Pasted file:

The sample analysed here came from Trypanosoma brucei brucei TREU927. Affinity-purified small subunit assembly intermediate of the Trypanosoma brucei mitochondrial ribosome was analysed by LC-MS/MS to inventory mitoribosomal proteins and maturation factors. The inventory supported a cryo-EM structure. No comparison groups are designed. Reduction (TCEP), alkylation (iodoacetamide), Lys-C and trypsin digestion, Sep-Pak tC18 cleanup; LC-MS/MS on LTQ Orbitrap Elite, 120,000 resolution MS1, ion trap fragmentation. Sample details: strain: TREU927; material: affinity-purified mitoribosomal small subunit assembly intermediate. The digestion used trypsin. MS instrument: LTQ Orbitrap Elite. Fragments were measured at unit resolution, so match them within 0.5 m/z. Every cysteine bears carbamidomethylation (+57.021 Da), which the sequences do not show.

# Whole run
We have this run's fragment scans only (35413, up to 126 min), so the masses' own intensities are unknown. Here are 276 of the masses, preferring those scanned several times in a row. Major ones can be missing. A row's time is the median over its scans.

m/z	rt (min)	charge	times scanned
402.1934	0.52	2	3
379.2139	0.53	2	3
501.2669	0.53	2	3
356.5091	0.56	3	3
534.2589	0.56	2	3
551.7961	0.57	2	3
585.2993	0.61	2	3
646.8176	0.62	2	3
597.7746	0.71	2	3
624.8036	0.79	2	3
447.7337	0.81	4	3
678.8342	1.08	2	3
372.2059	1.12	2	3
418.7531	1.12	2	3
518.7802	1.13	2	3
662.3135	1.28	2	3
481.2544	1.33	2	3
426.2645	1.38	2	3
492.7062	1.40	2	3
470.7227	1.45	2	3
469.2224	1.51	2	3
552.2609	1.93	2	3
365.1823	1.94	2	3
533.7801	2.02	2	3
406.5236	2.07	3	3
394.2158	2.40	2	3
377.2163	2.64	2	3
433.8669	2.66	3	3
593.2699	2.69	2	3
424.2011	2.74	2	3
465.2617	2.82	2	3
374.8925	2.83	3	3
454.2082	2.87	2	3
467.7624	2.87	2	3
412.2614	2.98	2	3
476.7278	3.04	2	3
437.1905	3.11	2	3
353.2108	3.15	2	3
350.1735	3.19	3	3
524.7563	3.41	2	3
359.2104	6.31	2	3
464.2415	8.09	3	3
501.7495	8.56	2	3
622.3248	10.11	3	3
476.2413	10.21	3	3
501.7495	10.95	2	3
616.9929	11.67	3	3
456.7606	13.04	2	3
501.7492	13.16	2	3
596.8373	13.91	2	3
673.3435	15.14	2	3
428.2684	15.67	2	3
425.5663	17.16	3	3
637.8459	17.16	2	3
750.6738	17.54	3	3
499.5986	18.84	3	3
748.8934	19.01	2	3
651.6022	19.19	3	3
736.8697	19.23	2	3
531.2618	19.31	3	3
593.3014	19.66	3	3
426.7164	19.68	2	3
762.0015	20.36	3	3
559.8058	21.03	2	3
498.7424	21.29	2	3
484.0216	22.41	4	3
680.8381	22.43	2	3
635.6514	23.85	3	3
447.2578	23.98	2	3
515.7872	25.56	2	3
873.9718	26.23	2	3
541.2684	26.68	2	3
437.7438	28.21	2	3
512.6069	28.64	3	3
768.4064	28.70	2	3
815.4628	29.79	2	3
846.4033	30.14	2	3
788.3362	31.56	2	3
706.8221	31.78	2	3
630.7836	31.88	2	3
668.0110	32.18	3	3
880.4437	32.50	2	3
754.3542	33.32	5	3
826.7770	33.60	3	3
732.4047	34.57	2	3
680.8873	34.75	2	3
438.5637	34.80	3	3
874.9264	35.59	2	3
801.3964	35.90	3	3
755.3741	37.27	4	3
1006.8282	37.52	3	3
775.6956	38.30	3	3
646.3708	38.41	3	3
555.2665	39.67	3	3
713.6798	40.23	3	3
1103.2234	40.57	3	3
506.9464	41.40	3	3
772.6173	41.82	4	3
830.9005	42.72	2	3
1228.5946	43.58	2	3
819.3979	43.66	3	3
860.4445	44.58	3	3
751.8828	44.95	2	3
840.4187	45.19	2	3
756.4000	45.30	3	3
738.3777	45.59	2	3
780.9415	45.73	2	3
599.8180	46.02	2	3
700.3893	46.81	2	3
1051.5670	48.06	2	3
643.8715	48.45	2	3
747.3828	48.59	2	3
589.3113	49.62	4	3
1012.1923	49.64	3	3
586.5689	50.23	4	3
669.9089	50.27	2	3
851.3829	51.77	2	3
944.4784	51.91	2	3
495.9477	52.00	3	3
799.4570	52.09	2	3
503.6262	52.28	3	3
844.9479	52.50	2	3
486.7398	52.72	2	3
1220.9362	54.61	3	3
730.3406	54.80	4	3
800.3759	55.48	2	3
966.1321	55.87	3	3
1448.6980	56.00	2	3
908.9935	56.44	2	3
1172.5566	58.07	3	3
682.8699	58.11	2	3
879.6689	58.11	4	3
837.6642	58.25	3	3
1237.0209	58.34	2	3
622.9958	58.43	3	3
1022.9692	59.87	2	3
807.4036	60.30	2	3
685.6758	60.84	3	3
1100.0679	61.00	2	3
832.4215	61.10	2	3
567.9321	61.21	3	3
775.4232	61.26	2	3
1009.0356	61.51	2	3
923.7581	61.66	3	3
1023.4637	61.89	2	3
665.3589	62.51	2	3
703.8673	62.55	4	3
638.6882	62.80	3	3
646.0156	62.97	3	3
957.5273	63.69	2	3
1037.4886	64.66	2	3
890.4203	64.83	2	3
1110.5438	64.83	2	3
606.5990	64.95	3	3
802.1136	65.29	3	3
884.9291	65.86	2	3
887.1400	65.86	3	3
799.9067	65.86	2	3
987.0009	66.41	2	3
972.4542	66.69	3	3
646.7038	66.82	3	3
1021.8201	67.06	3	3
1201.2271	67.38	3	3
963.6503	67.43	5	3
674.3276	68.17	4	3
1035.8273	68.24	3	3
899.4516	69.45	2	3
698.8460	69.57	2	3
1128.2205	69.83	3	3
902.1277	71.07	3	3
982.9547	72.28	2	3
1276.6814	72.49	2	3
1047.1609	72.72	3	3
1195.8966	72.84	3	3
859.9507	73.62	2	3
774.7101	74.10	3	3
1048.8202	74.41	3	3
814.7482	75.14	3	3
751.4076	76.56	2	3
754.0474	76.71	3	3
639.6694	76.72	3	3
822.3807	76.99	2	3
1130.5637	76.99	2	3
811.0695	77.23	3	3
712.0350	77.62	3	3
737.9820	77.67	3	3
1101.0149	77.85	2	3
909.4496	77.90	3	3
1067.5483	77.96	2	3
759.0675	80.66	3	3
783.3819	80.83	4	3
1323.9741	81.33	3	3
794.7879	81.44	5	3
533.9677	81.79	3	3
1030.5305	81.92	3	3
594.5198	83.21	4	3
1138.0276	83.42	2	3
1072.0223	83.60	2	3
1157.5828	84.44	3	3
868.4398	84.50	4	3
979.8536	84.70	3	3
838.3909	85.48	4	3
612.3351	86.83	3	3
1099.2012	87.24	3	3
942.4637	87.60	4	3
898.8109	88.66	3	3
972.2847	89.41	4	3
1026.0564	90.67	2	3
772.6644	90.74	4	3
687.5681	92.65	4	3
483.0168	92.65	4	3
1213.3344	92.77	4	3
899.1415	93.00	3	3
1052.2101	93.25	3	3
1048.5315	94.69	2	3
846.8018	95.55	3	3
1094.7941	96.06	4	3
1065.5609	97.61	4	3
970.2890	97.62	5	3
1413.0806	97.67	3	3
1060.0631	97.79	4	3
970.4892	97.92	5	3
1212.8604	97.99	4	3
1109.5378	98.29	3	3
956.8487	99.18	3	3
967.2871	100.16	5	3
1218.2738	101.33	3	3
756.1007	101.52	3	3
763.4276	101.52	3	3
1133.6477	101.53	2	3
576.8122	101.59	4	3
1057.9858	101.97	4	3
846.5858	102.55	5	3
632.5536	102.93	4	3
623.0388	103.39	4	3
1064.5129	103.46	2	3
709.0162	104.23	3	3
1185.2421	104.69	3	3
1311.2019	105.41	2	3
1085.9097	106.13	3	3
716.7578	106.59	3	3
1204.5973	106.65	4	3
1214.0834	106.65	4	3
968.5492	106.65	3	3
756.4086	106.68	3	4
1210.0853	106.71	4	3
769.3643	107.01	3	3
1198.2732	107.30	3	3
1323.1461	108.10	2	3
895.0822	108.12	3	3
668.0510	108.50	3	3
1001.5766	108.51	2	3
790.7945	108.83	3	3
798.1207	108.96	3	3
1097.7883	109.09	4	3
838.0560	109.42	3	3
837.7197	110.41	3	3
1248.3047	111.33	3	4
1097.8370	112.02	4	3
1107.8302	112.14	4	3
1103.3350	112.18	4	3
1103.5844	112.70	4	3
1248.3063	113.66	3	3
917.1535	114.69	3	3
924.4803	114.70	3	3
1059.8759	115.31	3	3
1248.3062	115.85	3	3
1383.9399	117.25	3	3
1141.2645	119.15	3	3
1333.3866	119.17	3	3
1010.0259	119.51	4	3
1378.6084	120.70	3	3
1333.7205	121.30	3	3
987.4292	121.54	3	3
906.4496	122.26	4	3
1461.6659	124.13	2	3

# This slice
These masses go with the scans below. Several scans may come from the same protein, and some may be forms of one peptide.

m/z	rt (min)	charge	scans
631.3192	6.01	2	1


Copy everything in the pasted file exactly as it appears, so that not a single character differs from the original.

The sample analysed here came from Trypanosoma brucei brucei TREU927. Affinity-purified small subunit assembly intermediate of the Trypanosoma brucei mitochondrial ribosome was analysed by LC-MS/MS to inventory mitoribosomal proteins and maturation factors. The inventory supported a cryo-EM structure. No comparison groups are designed. Reduction (TCEP), alkylation (iodoacetamide), Lys-C and trypsin digestion, Sep-Pak tC18 cleanup; LC-MS/MS on LTQ Orbitrap Elite, 120,000 resolution MS1, ion trap fragmentation. Sample details: strain: TREU927; material: affinity-purified mitoribosomal small subunit assembly intermediate. The digestion used trypsin. MS instrument: LTQ Orbitrap Elite. Fragments were measured at unit resolution, so match them within 0.5 m/z. Every cysteine bears carbamidomethylation (+57.021 Da), which the sequences do not show.

# Whole run
We have this run's fragment scans only (35413, up to 126 min), so the masses' own intensities are unknown. Here are 276 of the masses, preferring those scanned several times in a row. Major ones can be missing. A row's time is the median over its scans.

m/z	rt (min)	charge	times scanned
402.1934	0.52	2	3
379.2139	0.53	2	3
501.2669	0.53	2	3
356.5091	0.56	3	3
534.2589	0.56	2	3
551.7961	0.57	2	3
585.2993	0.61	2	3
646.8176	0.62	2	3
597.7746	0.71	2	3
624.8036	0.79	2	3
447.7337	0.81	4	3
678.8342	1.08	2	3
372.2059	1.12	2	3
418.7531	1.12	2	3
518.7802	1.13	2	3
662.3135	1.28	2	3
481.2544	1.33	2	3
426.2645	1.38	2	3
492.7062	1.40	2	3
470.7227	1.45	2	3
469.2224	1.51	2	3
552.2609	1.93	2	3
365.1823	1.94	2	3
533.7801	2.02	2	3
406.5236	2.07	3	3
394.2158	2.40	2	3
377.2163	2.64	2	3
433.8669	2.66	3	3
593.2699	2.69	2	3
424.2011	2.74	2	3
465.2617	2.82	2	3
374.8925	2.83	3	3
454.2082	2.87	2	3
467.7624	2.87	2	3
412.2614	2.98	2	3
476.7278	3.04	2	3
437.1905	3.11	2	3
353.2108	3.15	2	3
350.1735	3.19	3	3
524.7563	3.41	2	3
359.2104	6.31	2	3
464.2415	8.09	3	3
501.7495	8.56	2	3
622.3248	10.11	3	3
476.2413	10.21	3	3
501.7495	10.95	2	3
616.9929	11.67	3	3
456.7606	13.04	2	3
501.7492	13.16	2	3
596.8373	13.91	2	3
673.3435	15.14	2	3
428.2684	15.67	2	3
425.5663	17.16	3	3
637.8459	17.16	2	3
750.6738	17.54	3	3
499.5986	18.84	3	3
748.8934	19.01	2	3
651.6022	19.19	3	3
736.8697	19.23	2	3
531.2618	19.31	3	3
593.3014	19.66	3	3
426.7164	19.68	2	3
762.0015	20.36	3	3
559.8058	21.03	2	3
498.7424	21.29	2	3
484.0216	22.41	4	3
680.8381	22.43	2	3
635.6514	23.85	3	3
447.2578	23.98	2	3
515.7872	25.56	2	3
873.9718	26.23	2	3
541.2684	26.68	2	3
437.7438	28.21	2	3
512.6069	28.64	3	3
768.4064	28.70	2	3
815.4628	29.79	2	3
846.4033	30.14	2	3
788.3362	31.56	2	3
706.8221	31.78	2	3
630.7836	31.88	2	3
668.0110	32.18	3	3
880.4437	32.50	2	3
754.3542	33.32	5	3
826.7770	33.60	3	3
732.4047	34.57	2	3
680.8873	34.75	2	3
438.5637	34.80	3	3
874.9264	35.59	2	3
801.3964	35.90	3	3
755.3741	37.27	4	3
1006.8282	37.52	3	3
775.6956	38.30	3	3
646.3708	38.41	3	3
555.2665	39.67	3	3
713.6798	40.23	3	3
1103.2234	40.57	3	3
506.9464	41.40	3	3
772.6173	41.82	4	3
830.9005	42.72	2	3
1228.5946	43.58	2	3
819.3979	43.66	3	3
860.4445	44.58	3	3
751.8828	44.95	2	3
840.4187	45.19	2	3
756.4000	45.30	3	3
738.3777	45.59	2	3
780.9415	45.73	2	3
599.8180	46.02	2	3
700.3893	46.81	2	3
1051.5670	48.06	2	3
643.8715	48.45	2	3
747.3828	48.59	2	3
589.3113	49.62	4	3
1012.1923	49.64	3	3
586.5689	50.23	4	3
669.9089	50.27	2	3
851.3829	51.77	2	3
944.4784	51.91	2	3
495.9477	52.00	3	3
799.4570	52.09	2	3
503.6262	52.28	3	3
844.9479	52.50	2	3
486.7398	52.72	2	3
1220.9362	54.61	3	3
730.3406	54.80	4	3
800.3759	55.48	2	3
966.1321	55.87	3	3
1448.6980	56.00	2	3
908.9935	56.44	2	3
1172.5566	58.07	3	3
682.8699	58.11	2	3
879.6689	58.11	4	3
837.6642	58.25	3	3
1237.0209	58.34	2	3
622.9958	58.43	3	3
1022.9692	59.87	2	3
807.4036	60.30	2	3
685.6758	60.84	3	3
1100.0679	61.00	2	3
832.4215	61.10	2	3
567.9321	61.21	3	3
775.4232	61.26	2	3
1009.0356	61.51	2	3
923.7581	61.66	3	3
1023.4637	61.89	2	3
665.3589	62.51	2	3
703.8673	62.55	4	3
638.6882	62.80	3	3
646.0156	62.97	3	3
957.5273	63.69	2	3
1037.4886	64.66	2	3
890.4203	64.83	2	3
1110.5438	64.83	2	3
606.5990	64.95	3	3
802.1136	65.29	3	3
884.9291	65.86	2	3
887.1400	65.86	3	3
799.9067	65.86	2	3
987.0009	66.41	2	3
972.4542	66.69	3	3
646.7038	66.82	3	3
1021.8201	67.06	3	3
1201.2271	67.38	3	3
963.6503	67.43	5	3
674.3276	68.17	4	3
1035.8273	68.24	3	3
899.4516	69.45	2	3
698.8460	69.57	2	3
1128.2205	69.83	3	3
902.1277	71.07	3	3
982.9547	72.28	2	3
1276.6814	72.49	2	3
1047.1609	72.72	3	3
1195.8966	72.84	3	3
859.9507	73.62	2	3
774.7101	74.10	3	3
1048.8202	74.41	3	3
814.7482	75.14	3	3
751.4076	76.56	2	3
754.0474	76.71	3	3
639.6694	76.72	3	3
822.3807	76.99	2	3
1130.5637	76.99	2	3
811.0695	77.23	3	3
712.0350	77.62	3	3
737.9820	77.67	3	3
1101.0149	77.85	2	3
909.4496	77.90	3	3
1067.5483	77.96	2	3
759.0675	80.66	3	3
783.3819	80.83	4	3
1323.9741	81.33	3	3
794.7879	81.44	5	3
533.9677	81.79	3	3
1030.5305	81.92	3	3
594.5198	83.21	4	3
1138.0276	83.42	2	3
1072.0223	83.60	2	3
1157.5828	84.44	3	3
868.4398	84.50	4	3
979.8536	84.70	3	3
838.3909	85.48	4	3
612.3351	86.83	3	3
1099.2012	87.24	3	3
942.4637	87.60	4	3
898.8109	88.66	3	3
972.2847	89.41	4	3
1026.0564	90.67	2	3
772.6644	90.74	4	3
687.5681	92.65	4	3
483.0168	92.65	4	3
1213.3344	92.77	4	3
899.1415	93.00	3	3
1052.2101	93.25	3	3
1048.5315	94.69	2	3
846.8018	95.55	3	3
1094.7941	96.06	4	3
1065.5609	97.61	4	3
970.2890	97.62	5	3
1413.0806	97.67	3	3
1060.0631	97.79	4	3
970.4892	97.92	5	3
1212.8604	97.99	4	3
1109.5378	98.29	3	3
956.8487	99.18	3	3
967.2871	100.16	5	3
1218.2738	101.33	3	3
756.1007	101.52	3	3
763.4276	101.52	3	3
1133.6477	101.53	2	3
576.8122	101.59	4	3
1057.9858	101.97	4	3
846.5858	102.55	5	3
632.5536	102.93	4	3
623.0388	103.39	4	3
1064.5129	103.46	2	3
709.0162	104.23	3	3
1185.2421	104.69	3	3
1311.2019	105.41	2	3
1085.9097	106.13	3	3
716.7578	106.59	3	3
1204.5973	106.65	4	3
1214.0834	106.65	4	3
968.5492	106.65	3	3
756.4086	106.68	3	4
1210.0853	106.71	4	3
769.3643	107.01	3	3
1198.2732	107.30	3	3
1323.1461	108.10	2	3
895.0822	108.12	3	3
668.0510	108.50	3	3
1001.5766	108.51	2	3
790.7945	108.83	3	3
798.1207	108.96	3	3
1097.7883	109.09	4	3
838.0560	109.42	3	3
837.7197	110.41	3	3
1248.3047	111.33	3	4
1097.8370	112.02	4	3
1107.8302	112.14	4	3
1103.3350	112.18	4	3
1103.5844	112.70	4	3
1248.3063	113.66	3	3
917.1535	114.69	3	3
924.4803	114.70	3	3
1059.8759	115.31	3	3
1248.3062	115.85	3	3
1383.9399	117.25	3	3
1141.2645	119.15	3	3
1333.3866	119.17	3	3
1010.0259	119.51	4	3
1378.6084	120.70	3	3
1333.7205	121.30	3	3
987.4292	121.54	3	3
906.4496	122.26	4	3
1461.6659	124.13	2	3

# This slice
These masses go with the scans below. Several scans may come from the same protein, and some may be forms of one peptide.

m/z	rt (min)	charge	scans
631.3192	6.01	2	1